Sleepiness after a meal or postprandial somnolence as its called, is interesting. I have always lamented at how if I could just get that deep sleepiness feeling right when im suppose to go to bed, things would be ssooooo fucking awesome!
Everyone knows that "carby" meals make you sleepy, but it doesnt work with 100% consistency. Sometimes carby meals dont have any affect on me at all. What I have noticed is that usually for a meal to make me sleepy, it needs to be 1) large & carby , and 2) the first meal of the day, breaking an extended fast.
Theres been a number of studies showing that exercise in the morning helps one sleep at night. And theres an interesting thing on that wikipedia article about the large neutral amino acid transporter. Wikipedia says that one of the possible explanations for postprandial somnolence is insulin stimulating BCAA uptake into skeletal muscle, but NOT tryptophan, thereby leaving tryptophan as the more abundant amino acid in the blood, giving it exclusive access to the transporter. ( apparently under basal conditions all the amino acids 'compete' for transport into the brain )
The result of more insulin is more tryptophan into the brain -> more seretonin -> more melatonin in the brain.
During my "socially defiant" days when im doing a more high-carb diet, I notice that I sleep much more deeper and longer than compared to when im on ketosis and lowcarbing. Also, now and then, I watch some of durianriders videos for a good laugh, and one thing he boasts often about is how he gets 12hrs of sleep at night followed by some gibberish mumble that "carbs = brain seretonin". Another thing that durianrider is fanatic about is dates. I couldnt help but notice wikipedia has this little gem on its tryptophan page "It is particularly plentiful in dried dates"
This could all be rubbish as im speculating here, but when lowcarbing, the only time you spike insulin is with protein heavy meals. But heres the crux, during such a meal, you also spike plasma amino acids. So when lowcarbing, you always spike insulin and plasma BCAA together, thereby never giving tryptophan a selective advantage at getting into the brain via the large neutral amino acid transporter.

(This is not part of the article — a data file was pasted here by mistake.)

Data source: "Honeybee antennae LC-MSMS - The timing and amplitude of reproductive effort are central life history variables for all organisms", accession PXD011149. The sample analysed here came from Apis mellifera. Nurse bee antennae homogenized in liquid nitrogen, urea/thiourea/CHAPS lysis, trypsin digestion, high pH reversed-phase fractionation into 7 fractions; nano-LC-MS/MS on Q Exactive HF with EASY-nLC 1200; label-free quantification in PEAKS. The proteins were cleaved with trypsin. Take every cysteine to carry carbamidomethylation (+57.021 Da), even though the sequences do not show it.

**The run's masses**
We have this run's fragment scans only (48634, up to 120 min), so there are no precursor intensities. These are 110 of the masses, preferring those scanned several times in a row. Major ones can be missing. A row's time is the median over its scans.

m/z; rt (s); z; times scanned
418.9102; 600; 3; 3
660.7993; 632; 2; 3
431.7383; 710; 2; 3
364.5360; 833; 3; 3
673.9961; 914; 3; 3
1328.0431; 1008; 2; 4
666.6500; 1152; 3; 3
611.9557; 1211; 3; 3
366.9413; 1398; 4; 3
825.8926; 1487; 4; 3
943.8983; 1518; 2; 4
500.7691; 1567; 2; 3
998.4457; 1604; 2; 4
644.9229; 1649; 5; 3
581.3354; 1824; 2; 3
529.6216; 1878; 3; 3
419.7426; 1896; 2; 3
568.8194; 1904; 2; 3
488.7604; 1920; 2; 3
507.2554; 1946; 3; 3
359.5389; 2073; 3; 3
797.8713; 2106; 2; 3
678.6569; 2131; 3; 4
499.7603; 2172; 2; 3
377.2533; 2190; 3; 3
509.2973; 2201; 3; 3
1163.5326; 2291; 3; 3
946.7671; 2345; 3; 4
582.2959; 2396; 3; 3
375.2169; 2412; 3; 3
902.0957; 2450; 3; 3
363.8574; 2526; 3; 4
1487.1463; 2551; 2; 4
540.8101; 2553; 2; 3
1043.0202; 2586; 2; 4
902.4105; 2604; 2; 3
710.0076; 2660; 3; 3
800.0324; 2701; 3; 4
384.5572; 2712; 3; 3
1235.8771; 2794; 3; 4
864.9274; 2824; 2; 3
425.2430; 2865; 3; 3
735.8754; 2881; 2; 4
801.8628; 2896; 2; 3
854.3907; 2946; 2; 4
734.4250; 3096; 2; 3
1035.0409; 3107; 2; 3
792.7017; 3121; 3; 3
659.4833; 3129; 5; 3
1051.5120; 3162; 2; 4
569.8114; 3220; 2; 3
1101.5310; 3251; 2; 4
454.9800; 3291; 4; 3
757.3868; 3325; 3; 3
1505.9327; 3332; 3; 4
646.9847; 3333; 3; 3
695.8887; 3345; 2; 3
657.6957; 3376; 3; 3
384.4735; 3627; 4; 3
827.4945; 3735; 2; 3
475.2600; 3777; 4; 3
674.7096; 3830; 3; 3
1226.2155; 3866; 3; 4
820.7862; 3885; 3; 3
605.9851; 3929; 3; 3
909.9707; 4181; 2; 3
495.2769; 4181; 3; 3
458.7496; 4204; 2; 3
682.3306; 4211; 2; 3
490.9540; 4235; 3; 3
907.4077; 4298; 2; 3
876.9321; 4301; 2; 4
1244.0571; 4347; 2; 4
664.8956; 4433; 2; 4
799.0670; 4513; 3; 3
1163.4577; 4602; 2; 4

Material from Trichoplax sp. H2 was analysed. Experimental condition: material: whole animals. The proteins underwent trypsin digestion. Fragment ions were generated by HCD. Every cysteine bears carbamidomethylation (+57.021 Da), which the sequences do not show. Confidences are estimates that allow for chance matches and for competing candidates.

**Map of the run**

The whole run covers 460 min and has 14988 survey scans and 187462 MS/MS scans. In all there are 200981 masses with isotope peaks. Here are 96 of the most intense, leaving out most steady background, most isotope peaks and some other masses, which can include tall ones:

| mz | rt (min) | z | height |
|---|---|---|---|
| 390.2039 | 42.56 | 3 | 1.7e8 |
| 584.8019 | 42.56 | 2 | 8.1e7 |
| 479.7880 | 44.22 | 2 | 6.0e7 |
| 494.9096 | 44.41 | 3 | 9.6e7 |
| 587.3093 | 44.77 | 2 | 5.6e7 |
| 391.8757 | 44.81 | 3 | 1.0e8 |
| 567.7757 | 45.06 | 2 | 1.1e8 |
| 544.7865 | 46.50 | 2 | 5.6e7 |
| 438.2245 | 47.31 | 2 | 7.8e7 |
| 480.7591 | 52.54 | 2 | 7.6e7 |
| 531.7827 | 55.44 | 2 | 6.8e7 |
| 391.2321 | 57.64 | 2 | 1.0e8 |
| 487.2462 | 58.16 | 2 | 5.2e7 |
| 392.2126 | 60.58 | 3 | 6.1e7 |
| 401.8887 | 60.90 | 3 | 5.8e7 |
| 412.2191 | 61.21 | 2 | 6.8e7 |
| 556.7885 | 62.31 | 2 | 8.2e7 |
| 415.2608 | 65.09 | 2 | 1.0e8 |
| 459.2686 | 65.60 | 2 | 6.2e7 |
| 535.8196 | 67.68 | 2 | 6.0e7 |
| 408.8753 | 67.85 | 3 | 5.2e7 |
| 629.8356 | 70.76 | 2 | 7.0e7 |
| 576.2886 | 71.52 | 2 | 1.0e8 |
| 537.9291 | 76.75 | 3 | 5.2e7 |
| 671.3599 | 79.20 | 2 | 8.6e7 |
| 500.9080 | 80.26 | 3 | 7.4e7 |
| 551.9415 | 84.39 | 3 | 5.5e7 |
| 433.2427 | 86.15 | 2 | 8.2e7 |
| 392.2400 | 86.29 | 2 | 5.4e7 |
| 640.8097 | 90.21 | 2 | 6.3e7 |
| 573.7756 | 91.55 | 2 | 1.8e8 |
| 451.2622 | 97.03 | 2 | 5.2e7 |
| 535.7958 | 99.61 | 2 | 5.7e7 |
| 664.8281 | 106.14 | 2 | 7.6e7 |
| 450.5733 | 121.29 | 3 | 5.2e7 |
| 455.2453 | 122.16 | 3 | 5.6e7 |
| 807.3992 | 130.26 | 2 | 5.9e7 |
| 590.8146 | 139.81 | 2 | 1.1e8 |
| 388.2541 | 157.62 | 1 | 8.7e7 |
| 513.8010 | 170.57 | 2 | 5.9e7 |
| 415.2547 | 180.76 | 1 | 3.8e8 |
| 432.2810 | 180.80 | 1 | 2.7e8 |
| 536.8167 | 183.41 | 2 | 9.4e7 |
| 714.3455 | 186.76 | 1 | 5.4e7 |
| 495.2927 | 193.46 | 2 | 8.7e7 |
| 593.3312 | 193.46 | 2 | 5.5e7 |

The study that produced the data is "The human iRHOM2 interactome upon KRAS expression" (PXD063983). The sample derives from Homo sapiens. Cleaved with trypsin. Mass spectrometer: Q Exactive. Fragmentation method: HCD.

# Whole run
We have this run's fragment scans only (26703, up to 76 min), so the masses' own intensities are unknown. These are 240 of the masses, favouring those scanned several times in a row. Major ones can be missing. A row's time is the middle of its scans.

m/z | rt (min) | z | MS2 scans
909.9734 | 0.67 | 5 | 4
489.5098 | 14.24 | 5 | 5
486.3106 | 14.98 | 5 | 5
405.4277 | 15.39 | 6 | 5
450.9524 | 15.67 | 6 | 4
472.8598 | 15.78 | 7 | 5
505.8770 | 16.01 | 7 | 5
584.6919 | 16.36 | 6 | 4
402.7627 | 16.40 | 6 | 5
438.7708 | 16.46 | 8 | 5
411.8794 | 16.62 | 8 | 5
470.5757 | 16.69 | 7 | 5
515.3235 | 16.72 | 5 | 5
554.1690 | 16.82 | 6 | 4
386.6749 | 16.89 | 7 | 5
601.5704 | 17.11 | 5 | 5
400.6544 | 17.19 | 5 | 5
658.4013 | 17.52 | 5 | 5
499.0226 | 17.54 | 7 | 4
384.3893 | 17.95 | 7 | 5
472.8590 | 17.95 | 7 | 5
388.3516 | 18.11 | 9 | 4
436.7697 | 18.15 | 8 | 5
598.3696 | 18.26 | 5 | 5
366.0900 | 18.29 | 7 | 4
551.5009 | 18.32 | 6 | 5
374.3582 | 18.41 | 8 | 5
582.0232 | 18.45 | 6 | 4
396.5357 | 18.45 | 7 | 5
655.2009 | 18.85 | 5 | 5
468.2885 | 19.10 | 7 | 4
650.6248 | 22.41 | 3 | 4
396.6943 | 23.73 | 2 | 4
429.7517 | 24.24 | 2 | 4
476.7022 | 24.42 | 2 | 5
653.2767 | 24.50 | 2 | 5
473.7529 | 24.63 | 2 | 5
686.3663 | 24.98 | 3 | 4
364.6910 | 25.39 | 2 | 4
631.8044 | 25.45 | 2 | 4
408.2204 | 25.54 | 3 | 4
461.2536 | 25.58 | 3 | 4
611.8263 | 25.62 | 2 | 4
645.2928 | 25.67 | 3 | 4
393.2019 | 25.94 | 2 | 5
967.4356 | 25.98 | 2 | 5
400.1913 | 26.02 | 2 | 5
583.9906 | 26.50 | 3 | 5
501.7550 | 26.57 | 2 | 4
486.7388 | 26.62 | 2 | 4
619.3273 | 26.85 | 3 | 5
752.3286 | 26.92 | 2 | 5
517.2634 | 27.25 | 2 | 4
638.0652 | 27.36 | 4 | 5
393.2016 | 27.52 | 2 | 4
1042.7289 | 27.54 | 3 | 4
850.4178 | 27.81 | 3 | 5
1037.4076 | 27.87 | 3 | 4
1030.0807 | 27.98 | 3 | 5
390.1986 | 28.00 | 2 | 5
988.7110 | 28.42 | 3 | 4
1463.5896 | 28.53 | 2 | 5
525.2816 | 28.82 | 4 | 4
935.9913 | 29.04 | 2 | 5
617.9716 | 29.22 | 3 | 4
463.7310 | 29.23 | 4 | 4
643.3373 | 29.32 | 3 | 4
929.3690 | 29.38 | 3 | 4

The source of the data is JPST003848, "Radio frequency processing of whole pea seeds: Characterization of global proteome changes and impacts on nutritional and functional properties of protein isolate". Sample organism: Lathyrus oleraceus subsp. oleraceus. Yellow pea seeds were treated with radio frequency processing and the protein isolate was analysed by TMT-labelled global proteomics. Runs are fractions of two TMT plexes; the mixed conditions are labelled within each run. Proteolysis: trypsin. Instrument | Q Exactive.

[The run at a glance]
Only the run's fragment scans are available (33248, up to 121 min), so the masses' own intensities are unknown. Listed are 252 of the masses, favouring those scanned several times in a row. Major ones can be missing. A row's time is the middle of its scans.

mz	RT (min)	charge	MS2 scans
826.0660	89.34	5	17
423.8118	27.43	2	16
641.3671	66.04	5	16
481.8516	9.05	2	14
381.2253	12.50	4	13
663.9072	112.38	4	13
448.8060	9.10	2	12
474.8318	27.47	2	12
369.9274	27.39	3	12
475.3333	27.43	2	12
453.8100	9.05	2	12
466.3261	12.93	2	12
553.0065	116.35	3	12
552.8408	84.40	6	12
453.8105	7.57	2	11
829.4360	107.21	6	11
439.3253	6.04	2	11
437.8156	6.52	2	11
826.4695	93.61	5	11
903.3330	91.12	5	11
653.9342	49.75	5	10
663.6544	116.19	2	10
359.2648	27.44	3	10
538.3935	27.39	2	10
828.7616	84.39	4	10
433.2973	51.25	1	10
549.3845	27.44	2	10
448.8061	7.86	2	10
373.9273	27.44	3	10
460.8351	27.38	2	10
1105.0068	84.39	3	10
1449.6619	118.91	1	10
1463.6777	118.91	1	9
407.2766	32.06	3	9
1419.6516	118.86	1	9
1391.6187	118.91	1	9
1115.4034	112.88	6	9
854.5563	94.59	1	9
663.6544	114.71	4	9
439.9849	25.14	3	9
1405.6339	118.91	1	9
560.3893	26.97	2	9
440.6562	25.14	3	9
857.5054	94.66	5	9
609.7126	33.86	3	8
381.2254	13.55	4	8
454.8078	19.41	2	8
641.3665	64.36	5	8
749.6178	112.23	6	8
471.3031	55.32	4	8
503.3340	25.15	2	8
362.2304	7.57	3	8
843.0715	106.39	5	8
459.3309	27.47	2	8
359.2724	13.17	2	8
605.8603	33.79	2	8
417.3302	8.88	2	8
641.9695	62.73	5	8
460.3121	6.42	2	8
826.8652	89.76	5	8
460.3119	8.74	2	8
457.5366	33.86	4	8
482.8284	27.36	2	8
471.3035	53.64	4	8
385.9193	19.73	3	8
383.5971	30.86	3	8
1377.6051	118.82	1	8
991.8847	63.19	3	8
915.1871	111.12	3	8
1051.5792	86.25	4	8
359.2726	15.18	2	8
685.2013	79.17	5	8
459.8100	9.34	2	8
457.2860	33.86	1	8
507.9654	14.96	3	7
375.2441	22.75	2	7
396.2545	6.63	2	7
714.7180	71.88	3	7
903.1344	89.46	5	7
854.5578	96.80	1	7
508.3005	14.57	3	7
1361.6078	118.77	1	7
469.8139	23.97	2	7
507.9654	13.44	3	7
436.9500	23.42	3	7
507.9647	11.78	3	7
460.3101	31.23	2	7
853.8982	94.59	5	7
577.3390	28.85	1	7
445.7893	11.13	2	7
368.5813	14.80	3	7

Besides, how exactly does tryptophan get into the brain anyway?
What if the large neutral amino acid transporter is the only way it can get in?
Does that mean on a lowcarb diet, tryptophan is ALWAYS fighting with the other amino acids for entry, because your always spiking insulin and plasma amino acids simultaneously? Is it even worse if your never exercising and never making your muscles more insulin sensitive?
Here is exactly where the exercise anecdote comes in, exercise makes your muscle insulin sensitive, and insulin only drives tryptophan's competitors into muscle, not tryptophan itself! This explains why exercise in the morning is affective for sleep, because if you exercise in the morning, its generally before any food intake. So if you exercise in the morning, you get insulin sensitive muscles ready for the next meal to suck up all those serum BCAA, leaving tryptophan alone in the blood to enter the brain uninhibited.
Ofcourse, exercise need not be necessary, the other spin-off to this argument is that while lowcarbing, it might be good now and then to spike insulin without spiking plasma amino acids. And what better way to do this than a bag of dried dates? ( since dried dates are a good source of tryptophan ). Another good thing about dates is that they do not contain any starch, its mostly more complex carbs like sucrose/fructose, so the assault on your blood sugar will be more timid.
So heres my conclusion, if your lowcarbing and having difficulty sleeping, try having a bag of dried dates now and then, have them ON THIER OWN, not with any other food. Dried dates are not hyper-palatable, I can usually only get through about 130grams ( 88g carbs ) of them before my body tell me "hey fat dude, thats enough!" and I push the bag away. And im usually a big eater aswell.